Metropolitan News-Enterprise


Wednesday, April 8, 2009


Page 3


Court of Appeal Orders New Trial in Suit by Disabled LAPD Officer




An erroneous jury instruction requires a new trial on liability in the case of a Los Angeles police officer who sued for disability discrimination, the Court of Appeal for this district ruled yesterday.

Div. Five, in an unpublished opinion by Justice Richard Mosk, reversed a $1.571 million judgment in favor of Rory Cuiellette. The panel said Los Angeles Superior Court Judge Paul Gutman should have told the jury that Cuiellette had the burden of proving that he was able to perform the job of a police officer with or without a reasonable accommodation of his disability.

Cuiellette joined the LAPD in 1984 and worked there until 1998, when he took a leave due to job-related medical problems. He returned to work in 2003 and was briefly assigned to a desk job before the city determined that he could not work as a police officer because the Workers’ Compensation Appeals Board found him permanently totally disabled.

Cuiellette sued the city for violation of the Fair Employment and Housing Act and fundamental public policy.

The city initially prevailed on summary judgment, but the Court of Appeal reversed. It held that the position Cuiellette asserted with respect to his workers’ compensation disability rating did not stop him from claiming that he could work for the LAPD with reasonable accommodation, that his 100 percent disability rating was not—as a matter of law—a valid, nondiscriminatory reason for terminating his employment, and that the city had not established that he “was unable to fulfill the essential duties of the job he sought.”

At retrial, the jury found that the city’s “failure to provide reasonable accommodation and/or engage in the interactive process” was a substantial factor in causing harm to the plaintiff. Its award included $1.2 million for past and future mental suffering and other noneconomic loss and over $300,000 for loss of wages and benefits.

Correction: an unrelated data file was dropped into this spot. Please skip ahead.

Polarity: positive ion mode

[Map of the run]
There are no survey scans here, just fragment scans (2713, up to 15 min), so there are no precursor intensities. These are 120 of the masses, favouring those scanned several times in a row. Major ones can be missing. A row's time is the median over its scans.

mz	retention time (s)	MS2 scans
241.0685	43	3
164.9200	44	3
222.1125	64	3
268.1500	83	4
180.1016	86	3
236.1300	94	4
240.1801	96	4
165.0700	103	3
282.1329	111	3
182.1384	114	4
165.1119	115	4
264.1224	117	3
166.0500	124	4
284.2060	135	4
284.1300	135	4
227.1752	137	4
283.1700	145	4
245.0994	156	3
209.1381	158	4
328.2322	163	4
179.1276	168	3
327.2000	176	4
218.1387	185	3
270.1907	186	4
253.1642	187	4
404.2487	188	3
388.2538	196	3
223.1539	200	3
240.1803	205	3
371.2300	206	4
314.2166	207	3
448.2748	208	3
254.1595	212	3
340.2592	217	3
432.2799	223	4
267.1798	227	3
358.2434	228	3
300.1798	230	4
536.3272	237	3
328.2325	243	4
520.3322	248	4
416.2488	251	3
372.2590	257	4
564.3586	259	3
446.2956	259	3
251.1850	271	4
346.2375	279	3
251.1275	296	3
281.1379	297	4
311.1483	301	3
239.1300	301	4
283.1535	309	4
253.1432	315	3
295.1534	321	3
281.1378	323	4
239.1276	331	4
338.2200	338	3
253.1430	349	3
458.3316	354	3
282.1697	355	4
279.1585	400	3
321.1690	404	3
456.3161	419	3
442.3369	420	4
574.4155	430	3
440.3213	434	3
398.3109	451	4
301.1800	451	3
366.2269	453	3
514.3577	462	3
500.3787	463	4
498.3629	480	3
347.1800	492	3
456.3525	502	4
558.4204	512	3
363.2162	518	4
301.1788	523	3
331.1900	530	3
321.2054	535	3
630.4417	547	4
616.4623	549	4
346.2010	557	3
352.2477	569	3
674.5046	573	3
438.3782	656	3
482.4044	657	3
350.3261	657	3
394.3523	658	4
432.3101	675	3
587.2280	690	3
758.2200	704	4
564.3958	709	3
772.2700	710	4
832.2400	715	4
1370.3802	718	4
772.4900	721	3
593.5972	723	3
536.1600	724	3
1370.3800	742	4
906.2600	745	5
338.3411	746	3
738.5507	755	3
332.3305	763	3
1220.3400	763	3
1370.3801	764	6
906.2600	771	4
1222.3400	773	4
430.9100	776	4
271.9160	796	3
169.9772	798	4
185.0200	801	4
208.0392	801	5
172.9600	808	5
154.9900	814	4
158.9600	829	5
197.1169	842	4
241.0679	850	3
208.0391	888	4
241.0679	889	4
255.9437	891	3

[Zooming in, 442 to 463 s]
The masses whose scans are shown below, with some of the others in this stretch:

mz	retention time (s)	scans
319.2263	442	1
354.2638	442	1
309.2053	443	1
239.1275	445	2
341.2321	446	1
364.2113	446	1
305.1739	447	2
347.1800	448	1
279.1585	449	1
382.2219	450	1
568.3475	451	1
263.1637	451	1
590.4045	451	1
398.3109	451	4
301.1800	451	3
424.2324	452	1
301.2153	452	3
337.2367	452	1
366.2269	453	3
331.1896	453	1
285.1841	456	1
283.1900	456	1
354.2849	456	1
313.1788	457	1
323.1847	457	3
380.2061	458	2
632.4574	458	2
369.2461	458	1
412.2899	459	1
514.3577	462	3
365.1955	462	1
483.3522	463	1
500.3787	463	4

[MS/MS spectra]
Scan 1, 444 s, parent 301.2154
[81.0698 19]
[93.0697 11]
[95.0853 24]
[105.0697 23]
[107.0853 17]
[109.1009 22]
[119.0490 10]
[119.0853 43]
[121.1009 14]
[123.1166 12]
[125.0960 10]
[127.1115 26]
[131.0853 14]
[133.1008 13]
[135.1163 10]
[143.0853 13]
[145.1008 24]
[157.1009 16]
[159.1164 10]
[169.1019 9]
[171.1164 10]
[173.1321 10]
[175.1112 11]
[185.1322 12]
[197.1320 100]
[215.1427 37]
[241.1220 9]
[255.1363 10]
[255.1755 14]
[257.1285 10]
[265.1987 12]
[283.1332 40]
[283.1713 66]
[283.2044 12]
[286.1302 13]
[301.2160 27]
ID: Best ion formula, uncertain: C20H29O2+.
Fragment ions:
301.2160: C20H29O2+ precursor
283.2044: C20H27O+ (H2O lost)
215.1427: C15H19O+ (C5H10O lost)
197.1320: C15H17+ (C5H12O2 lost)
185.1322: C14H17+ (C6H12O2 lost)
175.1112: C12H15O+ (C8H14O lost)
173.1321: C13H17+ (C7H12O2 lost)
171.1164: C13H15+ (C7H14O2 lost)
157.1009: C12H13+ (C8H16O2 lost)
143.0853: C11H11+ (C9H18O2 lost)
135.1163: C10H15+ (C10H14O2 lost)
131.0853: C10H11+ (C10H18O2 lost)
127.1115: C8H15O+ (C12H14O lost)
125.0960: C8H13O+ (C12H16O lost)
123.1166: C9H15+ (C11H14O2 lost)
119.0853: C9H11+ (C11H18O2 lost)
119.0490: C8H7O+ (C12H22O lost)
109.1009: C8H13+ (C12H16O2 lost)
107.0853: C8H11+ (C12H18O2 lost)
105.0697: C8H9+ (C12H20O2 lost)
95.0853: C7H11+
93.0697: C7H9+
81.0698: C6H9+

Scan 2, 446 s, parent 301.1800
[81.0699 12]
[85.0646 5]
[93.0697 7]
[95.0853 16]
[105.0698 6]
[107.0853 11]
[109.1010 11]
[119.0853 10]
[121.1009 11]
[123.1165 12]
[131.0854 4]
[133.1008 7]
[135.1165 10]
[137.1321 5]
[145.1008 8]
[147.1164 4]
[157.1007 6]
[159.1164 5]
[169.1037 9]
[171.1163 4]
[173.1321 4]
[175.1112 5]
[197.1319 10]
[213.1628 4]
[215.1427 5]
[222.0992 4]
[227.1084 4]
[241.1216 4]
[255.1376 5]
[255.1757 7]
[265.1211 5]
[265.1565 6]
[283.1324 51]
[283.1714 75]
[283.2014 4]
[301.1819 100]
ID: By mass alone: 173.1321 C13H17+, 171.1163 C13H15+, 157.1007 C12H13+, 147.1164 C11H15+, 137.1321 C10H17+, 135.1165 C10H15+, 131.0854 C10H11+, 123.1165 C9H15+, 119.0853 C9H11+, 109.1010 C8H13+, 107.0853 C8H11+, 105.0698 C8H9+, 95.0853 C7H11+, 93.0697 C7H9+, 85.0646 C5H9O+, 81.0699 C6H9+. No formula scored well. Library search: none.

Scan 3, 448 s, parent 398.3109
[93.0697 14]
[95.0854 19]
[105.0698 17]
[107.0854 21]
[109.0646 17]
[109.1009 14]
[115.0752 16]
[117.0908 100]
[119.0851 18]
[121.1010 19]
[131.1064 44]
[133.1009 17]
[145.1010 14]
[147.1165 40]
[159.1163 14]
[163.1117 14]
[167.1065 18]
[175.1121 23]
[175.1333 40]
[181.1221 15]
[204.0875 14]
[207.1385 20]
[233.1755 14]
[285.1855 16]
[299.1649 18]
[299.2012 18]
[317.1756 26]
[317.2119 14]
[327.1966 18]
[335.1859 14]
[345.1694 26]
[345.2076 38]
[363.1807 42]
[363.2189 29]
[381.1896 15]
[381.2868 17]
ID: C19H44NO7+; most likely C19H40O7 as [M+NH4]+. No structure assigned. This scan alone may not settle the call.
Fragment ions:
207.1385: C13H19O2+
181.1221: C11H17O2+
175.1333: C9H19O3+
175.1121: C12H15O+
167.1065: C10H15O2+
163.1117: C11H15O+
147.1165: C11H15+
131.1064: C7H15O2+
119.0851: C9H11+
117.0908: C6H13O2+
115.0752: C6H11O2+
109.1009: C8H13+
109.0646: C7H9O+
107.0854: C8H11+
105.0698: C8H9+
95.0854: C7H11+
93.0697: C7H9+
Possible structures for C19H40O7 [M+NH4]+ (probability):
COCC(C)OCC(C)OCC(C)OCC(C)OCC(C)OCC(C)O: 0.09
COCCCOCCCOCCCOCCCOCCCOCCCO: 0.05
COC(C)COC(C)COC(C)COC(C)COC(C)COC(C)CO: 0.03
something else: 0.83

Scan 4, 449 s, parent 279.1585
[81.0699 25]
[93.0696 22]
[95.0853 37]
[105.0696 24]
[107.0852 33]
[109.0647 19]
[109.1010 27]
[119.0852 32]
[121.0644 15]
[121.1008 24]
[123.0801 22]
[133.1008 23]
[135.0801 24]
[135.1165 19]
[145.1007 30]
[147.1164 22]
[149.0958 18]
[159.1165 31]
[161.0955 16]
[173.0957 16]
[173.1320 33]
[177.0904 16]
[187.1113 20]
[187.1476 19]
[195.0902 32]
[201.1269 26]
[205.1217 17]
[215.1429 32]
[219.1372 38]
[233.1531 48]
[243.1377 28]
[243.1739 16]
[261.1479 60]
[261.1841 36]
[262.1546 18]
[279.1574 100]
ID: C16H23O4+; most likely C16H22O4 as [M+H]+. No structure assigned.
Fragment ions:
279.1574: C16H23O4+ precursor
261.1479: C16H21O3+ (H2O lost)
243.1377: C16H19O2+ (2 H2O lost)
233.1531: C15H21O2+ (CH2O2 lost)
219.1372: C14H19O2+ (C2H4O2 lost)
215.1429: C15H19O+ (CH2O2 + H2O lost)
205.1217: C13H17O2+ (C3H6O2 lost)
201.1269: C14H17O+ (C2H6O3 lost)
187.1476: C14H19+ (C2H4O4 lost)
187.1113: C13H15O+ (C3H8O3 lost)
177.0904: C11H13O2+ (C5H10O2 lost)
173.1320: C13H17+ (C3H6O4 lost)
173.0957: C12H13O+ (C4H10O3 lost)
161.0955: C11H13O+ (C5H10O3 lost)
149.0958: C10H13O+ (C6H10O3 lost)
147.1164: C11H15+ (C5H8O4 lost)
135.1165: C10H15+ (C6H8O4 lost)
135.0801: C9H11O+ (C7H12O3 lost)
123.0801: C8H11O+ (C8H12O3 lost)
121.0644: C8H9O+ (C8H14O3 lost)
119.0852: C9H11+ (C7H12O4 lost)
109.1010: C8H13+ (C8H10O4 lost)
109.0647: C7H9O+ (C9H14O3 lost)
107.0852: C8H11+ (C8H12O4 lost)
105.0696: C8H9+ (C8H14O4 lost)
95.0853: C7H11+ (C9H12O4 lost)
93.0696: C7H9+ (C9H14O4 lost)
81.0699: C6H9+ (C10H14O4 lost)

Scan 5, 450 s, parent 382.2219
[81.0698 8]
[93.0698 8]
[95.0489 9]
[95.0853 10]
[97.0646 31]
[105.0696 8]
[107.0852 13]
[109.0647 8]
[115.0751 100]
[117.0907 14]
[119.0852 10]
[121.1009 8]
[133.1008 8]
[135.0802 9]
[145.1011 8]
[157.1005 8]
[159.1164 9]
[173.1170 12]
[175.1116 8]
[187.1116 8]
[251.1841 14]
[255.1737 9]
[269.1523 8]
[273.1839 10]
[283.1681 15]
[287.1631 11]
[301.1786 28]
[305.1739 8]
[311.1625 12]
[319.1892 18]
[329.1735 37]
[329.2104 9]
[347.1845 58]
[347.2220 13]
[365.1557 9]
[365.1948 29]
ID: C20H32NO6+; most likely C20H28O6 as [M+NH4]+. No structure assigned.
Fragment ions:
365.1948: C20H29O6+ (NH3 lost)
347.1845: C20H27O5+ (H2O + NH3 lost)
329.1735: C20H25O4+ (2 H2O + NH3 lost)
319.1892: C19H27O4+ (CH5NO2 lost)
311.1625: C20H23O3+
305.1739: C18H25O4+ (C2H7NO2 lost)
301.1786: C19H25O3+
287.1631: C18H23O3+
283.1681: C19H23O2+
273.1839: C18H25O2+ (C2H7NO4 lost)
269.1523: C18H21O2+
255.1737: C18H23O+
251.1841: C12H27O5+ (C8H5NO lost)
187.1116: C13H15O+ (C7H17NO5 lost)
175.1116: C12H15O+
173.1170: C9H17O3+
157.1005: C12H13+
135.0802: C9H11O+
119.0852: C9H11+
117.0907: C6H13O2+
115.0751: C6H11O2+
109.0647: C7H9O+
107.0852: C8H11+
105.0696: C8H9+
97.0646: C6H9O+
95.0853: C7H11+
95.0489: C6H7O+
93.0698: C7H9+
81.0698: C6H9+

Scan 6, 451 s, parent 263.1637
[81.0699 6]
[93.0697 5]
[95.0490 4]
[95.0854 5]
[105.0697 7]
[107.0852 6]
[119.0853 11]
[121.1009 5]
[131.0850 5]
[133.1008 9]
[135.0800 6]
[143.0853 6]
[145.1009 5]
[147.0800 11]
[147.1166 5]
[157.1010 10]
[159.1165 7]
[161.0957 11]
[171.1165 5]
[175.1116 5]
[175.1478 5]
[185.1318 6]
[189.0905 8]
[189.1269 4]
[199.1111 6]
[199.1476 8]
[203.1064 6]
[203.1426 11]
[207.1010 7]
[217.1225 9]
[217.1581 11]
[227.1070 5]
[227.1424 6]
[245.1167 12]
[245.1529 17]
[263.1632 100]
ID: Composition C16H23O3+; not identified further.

On appeal, the city argued that the trial judge erred in giving a special instruction in lieu of CACI 2541, the standard instruction on reasonable accommodation.

Mosk agreed, noting that the special instruction omitted the standard instruction’s explanation of the burden of proof and told the jury that the city violated the plaintiff’s right to reasonable accommodation.

The justice explained that in a disability discrimination case, the burden is on the plaintiff to show that he or she suffered from or was perceived as suffering from a disability, could perform the essential duties of the job with or without reasonable accommodation, and was subjected to an adverse employment action as a result of the disability.

If the plaintiff’s burden is met, the burden shifts to the employer to show that it had a legitimate, nondiscriminatory reason to take the adverse employment action.

In Cuiellette’s case, Mosk said, the plaintiff’s ability to perform the essential duties of a police officer was at issue, and the trial judge was required to instruct the jury on the burden of proof.

He cited Green v. State of California (2007) 42 Cal.4th 254, in which the Supreme Court ruled that the jury should have been instructed on the burden of proof in the case of an employee who had been found fit for light duty only by a workers’ compensation qualified medical examiner, and whose agency had a policy that precluded employees from remaining employed if not fit for full duty.

“[U]nder Green, even though defendant did not request an instruction that informed the jury that plaintiff had to show that he could perform the essential duties of a police officer with or without reasonable accommodation, the failure to do so or to object to the omission of such an instruction, did not waive the right to the instruction because it is incumbent on the trial court to instruct the jury on all vital issues in the case,” Mosk wrote.

Attorneys on appeal were Robert E. Racine and Irving Meyer for the plaintiff and Deputy City Attorney Paul L. Winnemore for Los Angeles.

The case is Cuiellette v. City of Los Angeles, B203820.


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